Why Tel Aviv’s embrace of street art worries some artists

A woman takes a picture of street art during a graffiti tour in the Florentine neighborhood of Tel Aviv, Israel.  (photo by Alternative Tel Aviv/Or Kaplan)

Street-art-in-Tel-Avib

An impressive mural by the Israeli artist Klone greets customers entering Tel Aviv’s Sarona Market, one of the city’s most sated, rich and megalomaniacal venues, located in the shadow of luxurious upscale apartment towers. Klone made a name for himself as an underground graffiti artist in the city’s unmanicured areas, creating in the dark of night, below the radar of the establishment. The cooperation between these two seemingly contradictory elements — a graffiti artist and a prestigious real estate venture — attests to the connection developed between street art and money, marketing and branding, especially in the context of urban real estate in Israel.

Summary⎙ Print While the Tel Aviv municipality usually condemns illegal street art, it sees value in its appearance in poor neighborhoods.

Author Yuval AviviPosted June 28, 2016

TranslatorRuti Sinai

Today private compounds buy street art, a paradox in itself, while cities seem pleased that graffiti artists decorate the streets and create a contemporary urban buzz — as long as it’s in poor, disadvantaged neighborhoods likeFlorentine in Tel Aviv and the lower city in Haifa. According to research on street art, a young and well-to-do crowd is drawn to this vibe and will gradually change the face of these neighborhoods. They will push out the poor and the artists who created the neighborhoods’ character and then “clean up” the street art — in other words, get rid of the very thing that drew them there in the first place.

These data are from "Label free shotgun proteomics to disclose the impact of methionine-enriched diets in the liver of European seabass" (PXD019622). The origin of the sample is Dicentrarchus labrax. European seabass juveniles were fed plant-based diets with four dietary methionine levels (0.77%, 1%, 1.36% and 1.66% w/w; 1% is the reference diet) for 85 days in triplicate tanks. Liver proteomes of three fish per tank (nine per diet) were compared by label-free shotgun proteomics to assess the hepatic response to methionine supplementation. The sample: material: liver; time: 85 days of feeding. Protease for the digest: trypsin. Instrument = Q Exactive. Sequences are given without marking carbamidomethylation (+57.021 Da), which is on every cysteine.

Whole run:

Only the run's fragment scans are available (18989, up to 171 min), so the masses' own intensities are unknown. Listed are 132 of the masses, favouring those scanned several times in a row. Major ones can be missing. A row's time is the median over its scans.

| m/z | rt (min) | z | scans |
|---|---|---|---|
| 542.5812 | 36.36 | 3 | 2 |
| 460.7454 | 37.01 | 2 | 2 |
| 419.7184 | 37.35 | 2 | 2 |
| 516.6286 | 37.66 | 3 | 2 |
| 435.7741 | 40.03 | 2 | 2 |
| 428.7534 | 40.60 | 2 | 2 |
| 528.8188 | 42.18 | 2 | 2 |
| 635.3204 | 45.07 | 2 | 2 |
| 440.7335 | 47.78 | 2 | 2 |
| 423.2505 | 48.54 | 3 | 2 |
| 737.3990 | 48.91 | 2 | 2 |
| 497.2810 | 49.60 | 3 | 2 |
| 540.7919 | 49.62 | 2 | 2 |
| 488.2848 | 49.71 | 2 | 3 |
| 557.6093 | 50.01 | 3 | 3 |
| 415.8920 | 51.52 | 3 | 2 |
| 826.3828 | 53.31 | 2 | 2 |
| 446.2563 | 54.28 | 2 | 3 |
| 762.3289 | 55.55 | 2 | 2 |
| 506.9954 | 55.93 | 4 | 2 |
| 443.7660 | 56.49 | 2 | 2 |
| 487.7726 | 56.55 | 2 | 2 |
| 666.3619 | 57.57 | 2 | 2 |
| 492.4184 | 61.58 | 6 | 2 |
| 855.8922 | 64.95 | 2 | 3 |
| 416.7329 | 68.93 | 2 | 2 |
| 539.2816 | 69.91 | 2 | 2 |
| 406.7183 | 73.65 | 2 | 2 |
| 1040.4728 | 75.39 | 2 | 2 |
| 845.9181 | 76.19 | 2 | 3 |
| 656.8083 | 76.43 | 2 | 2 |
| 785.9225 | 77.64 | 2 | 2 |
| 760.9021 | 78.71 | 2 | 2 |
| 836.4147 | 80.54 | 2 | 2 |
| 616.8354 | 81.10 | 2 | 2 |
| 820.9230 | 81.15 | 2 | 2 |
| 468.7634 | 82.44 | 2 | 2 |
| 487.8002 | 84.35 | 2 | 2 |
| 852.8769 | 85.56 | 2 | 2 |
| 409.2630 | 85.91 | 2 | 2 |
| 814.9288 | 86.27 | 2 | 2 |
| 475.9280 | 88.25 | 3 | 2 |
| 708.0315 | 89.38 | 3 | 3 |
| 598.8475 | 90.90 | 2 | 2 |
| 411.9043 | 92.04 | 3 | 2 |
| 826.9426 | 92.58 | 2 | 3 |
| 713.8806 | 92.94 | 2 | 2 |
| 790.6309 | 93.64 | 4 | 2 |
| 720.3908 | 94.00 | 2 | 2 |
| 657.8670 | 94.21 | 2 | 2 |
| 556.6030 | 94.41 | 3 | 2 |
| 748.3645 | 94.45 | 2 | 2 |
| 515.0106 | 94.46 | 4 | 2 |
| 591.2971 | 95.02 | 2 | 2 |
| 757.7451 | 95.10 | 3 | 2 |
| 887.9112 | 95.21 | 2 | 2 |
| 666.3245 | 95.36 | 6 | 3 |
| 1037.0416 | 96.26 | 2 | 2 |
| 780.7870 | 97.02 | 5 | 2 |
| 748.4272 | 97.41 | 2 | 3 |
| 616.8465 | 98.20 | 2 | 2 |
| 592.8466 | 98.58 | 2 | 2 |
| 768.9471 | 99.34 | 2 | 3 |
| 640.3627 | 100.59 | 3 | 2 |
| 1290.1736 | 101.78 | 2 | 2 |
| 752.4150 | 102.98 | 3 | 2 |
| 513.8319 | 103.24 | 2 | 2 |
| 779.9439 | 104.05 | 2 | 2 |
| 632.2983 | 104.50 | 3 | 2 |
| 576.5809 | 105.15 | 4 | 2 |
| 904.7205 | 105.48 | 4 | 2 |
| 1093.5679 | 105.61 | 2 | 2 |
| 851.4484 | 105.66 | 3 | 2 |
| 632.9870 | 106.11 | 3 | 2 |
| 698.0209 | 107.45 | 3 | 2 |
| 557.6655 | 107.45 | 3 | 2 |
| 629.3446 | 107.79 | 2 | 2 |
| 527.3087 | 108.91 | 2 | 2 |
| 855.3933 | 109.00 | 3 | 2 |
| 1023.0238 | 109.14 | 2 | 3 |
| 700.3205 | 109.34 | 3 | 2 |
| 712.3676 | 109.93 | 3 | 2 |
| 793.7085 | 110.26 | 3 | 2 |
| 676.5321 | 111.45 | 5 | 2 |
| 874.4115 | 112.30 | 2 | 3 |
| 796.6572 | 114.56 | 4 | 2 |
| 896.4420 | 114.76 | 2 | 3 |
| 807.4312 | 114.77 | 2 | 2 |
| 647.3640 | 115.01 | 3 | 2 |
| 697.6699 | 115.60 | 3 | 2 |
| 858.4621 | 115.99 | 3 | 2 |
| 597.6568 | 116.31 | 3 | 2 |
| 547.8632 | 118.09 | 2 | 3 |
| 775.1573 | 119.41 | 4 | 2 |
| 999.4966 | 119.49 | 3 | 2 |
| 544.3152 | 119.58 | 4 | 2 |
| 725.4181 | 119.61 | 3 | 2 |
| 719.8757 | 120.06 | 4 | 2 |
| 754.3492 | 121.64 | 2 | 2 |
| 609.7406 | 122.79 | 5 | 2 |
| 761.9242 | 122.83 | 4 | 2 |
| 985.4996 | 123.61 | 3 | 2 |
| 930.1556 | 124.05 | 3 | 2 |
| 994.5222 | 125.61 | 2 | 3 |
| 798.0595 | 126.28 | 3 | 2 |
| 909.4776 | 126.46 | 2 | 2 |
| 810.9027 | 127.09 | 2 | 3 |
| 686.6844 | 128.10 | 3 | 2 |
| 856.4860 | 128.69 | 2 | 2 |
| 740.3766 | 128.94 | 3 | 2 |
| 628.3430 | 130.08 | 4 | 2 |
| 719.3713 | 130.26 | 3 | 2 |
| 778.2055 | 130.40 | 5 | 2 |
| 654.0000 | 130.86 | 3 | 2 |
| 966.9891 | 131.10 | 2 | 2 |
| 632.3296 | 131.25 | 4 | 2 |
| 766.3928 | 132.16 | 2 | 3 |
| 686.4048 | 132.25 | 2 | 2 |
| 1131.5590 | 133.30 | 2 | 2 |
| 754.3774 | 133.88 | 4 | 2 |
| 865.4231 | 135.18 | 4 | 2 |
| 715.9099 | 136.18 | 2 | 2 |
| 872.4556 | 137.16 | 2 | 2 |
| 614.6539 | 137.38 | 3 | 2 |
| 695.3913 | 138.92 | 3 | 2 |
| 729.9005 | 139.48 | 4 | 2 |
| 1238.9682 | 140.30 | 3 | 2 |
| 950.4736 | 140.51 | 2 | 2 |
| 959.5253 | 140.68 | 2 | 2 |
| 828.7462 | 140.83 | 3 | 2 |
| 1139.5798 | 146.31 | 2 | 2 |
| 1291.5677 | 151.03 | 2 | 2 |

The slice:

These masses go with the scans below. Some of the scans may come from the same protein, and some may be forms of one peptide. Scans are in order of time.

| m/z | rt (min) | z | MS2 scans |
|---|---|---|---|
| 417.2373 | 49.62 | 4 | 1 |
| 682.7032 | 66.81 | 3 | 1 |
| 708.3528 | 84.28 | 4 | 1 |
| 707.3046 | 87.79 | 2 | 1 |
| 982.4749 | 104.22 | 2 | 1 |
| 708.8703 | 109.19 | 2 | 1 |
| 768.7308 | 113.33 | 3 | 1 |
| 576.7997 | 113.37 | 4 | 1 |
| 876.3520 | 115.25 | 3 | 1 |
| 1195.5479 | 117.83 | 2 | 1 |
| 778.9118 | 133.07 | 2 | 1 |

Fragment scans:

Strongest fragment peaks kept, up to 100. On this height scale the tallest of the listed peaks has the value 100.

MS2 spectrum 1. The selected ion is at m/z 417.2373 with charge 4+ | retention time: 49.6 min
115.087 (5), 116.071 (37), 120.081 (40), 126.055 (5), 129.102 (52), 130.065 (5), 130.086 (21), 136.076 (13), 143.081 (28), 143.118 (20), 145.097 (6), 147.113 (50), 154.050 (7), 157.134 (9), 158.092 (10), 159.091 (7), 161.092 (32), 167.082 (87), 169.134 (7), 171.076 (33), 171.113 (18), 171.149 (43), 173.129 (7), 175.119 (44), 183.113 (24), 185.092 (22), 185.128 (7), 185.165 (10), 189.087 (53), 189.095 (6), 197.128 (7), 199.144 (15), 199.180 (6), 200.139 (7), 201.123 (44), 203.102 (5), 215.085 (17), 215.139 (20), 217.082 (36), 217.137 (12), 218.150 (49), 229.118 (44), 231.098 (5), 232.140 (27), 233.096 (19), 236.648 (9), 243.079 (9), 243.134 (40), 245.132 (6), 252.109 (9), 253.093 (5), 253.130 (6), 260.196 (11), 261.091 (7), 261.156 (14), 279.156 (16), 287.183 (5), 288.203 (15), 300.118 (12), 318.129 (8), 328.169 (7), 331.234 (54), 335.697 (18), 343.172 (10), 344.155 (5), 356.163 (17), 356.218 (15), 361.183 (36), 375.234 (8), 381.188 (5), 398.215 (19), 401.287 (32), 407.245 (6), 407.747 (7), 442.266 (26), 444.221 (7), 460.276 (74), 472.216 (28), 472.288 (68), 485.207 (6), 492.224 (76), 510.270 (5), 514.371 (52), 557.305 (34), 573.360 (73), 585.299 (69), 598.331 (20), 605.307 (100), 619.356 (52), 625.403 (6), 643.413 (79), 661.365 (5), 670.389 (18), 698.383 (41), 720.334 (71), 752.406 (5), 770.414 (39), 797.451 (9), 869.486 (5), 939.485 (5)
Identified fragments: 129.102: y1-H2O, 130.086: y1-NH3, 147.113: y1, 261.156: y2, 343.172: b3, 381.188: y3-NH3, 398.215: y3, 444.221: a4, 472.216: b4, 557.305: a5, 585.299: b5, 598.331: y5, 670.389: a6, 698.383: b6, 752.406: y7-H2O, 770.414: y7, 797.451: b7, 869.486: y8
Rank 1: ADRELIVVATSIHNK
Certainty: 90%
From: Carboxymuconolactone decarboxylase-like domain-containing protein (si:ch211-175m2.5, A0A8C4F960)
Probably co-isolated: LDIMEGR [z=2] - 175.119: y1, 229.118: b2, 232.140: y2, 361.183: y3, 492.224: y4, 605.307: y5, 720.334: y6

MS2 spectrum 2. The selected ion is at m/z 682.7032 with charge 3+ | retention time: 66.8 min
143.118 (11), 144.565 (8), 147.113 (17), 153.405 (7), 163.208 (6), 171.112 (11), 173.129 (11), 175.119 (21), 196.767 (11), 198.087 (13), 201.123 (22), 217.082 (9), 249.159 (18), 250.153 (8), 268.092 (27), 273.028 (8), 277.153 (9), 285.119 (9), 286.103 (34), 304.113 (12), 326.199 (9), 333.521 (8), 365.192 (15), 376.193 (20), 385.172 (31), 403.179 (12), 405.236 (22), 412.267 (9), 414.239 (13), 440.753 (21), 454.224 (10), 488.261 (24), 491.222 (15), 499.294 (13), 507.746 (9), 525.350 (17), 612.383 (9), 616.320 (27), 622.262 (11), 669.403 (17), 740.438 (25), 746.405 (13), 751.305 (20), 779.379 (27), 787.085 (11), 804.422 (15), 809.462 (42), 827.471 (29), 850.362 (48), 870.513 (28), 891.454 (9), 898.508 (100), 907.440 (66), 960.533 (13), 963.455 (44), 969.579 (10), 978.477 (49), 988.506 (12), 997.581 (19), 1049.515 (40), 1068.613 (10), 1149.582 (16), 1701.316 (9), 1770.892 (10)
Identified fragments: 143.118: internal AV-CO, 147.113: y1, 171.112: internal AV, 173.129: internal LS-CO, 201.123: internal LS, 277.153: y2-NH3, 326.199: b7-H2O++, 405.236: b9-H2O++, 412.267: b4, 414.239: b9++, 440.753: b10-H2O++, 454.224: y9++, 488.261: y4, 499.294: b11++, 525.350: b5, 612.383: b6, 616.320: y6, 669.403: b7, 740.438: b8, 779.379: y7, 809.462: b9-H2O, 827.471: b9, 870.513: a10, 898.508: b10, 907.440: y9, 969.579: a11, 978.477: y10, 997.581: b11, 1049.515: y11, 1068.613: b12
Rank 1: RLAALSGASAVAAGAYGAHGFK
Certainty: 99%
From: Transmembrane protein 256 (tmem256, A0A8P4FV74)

“Possibly, 50 years from now, Tel Aviv will be a city for the rich only. There will be no street art there,” said Yael Shapira, an art researcher and founder of Alternative Tel Aviv. “But street art will always be here, I believe. It will simply move away [from Tel Aviv] to other cities, like Bat Yam or Holon, south of Tel Aviv.”

These days, street artists feel that the establishment treats them like criminals but at the same time exploits their work to promote itself. Israeli law considers graffiti to be vandalism, but Shapira told Al-Monitor that the Tel Aviv and Haifa municipalities have asked her to conduct graffiti tours for the public. The city of Netanya sponsored a huge project last year that invited graffiti artists from Israel and abroad to paint in the municipal market.

“One cannot blame the establishment for taking advantage of what the city has, as long as no artist’s rights are violated,” said a graffiti artist who calls himself EDED. “But an entity that trips you up in every possible way and then takes a photo of an artwork you’ve created and uses it as an ad can certainly be accused of immorality.” Indeed, graffiti, which by its very nature is considered illegal, is nonetheless often featured in promotional clips for cities.

“The city [of Tel Aviv] is two-faced,” Meital Perger, a designer and events director at the Zezeze Architecture Gallery at Tel Aviv’s port, told Al-Monitor. “It says graffiti is banned, but uses it.”

The gallery has been holding a series of programs on street art, the last of which dealt with the connection between graffiti and money. The invitation to the last event asked, “Does the city keep ignoring certain out-of-the-way, neglected areas that attract non-establishment activity (graffiti) in order to leave them that way as a focal point of attraction?”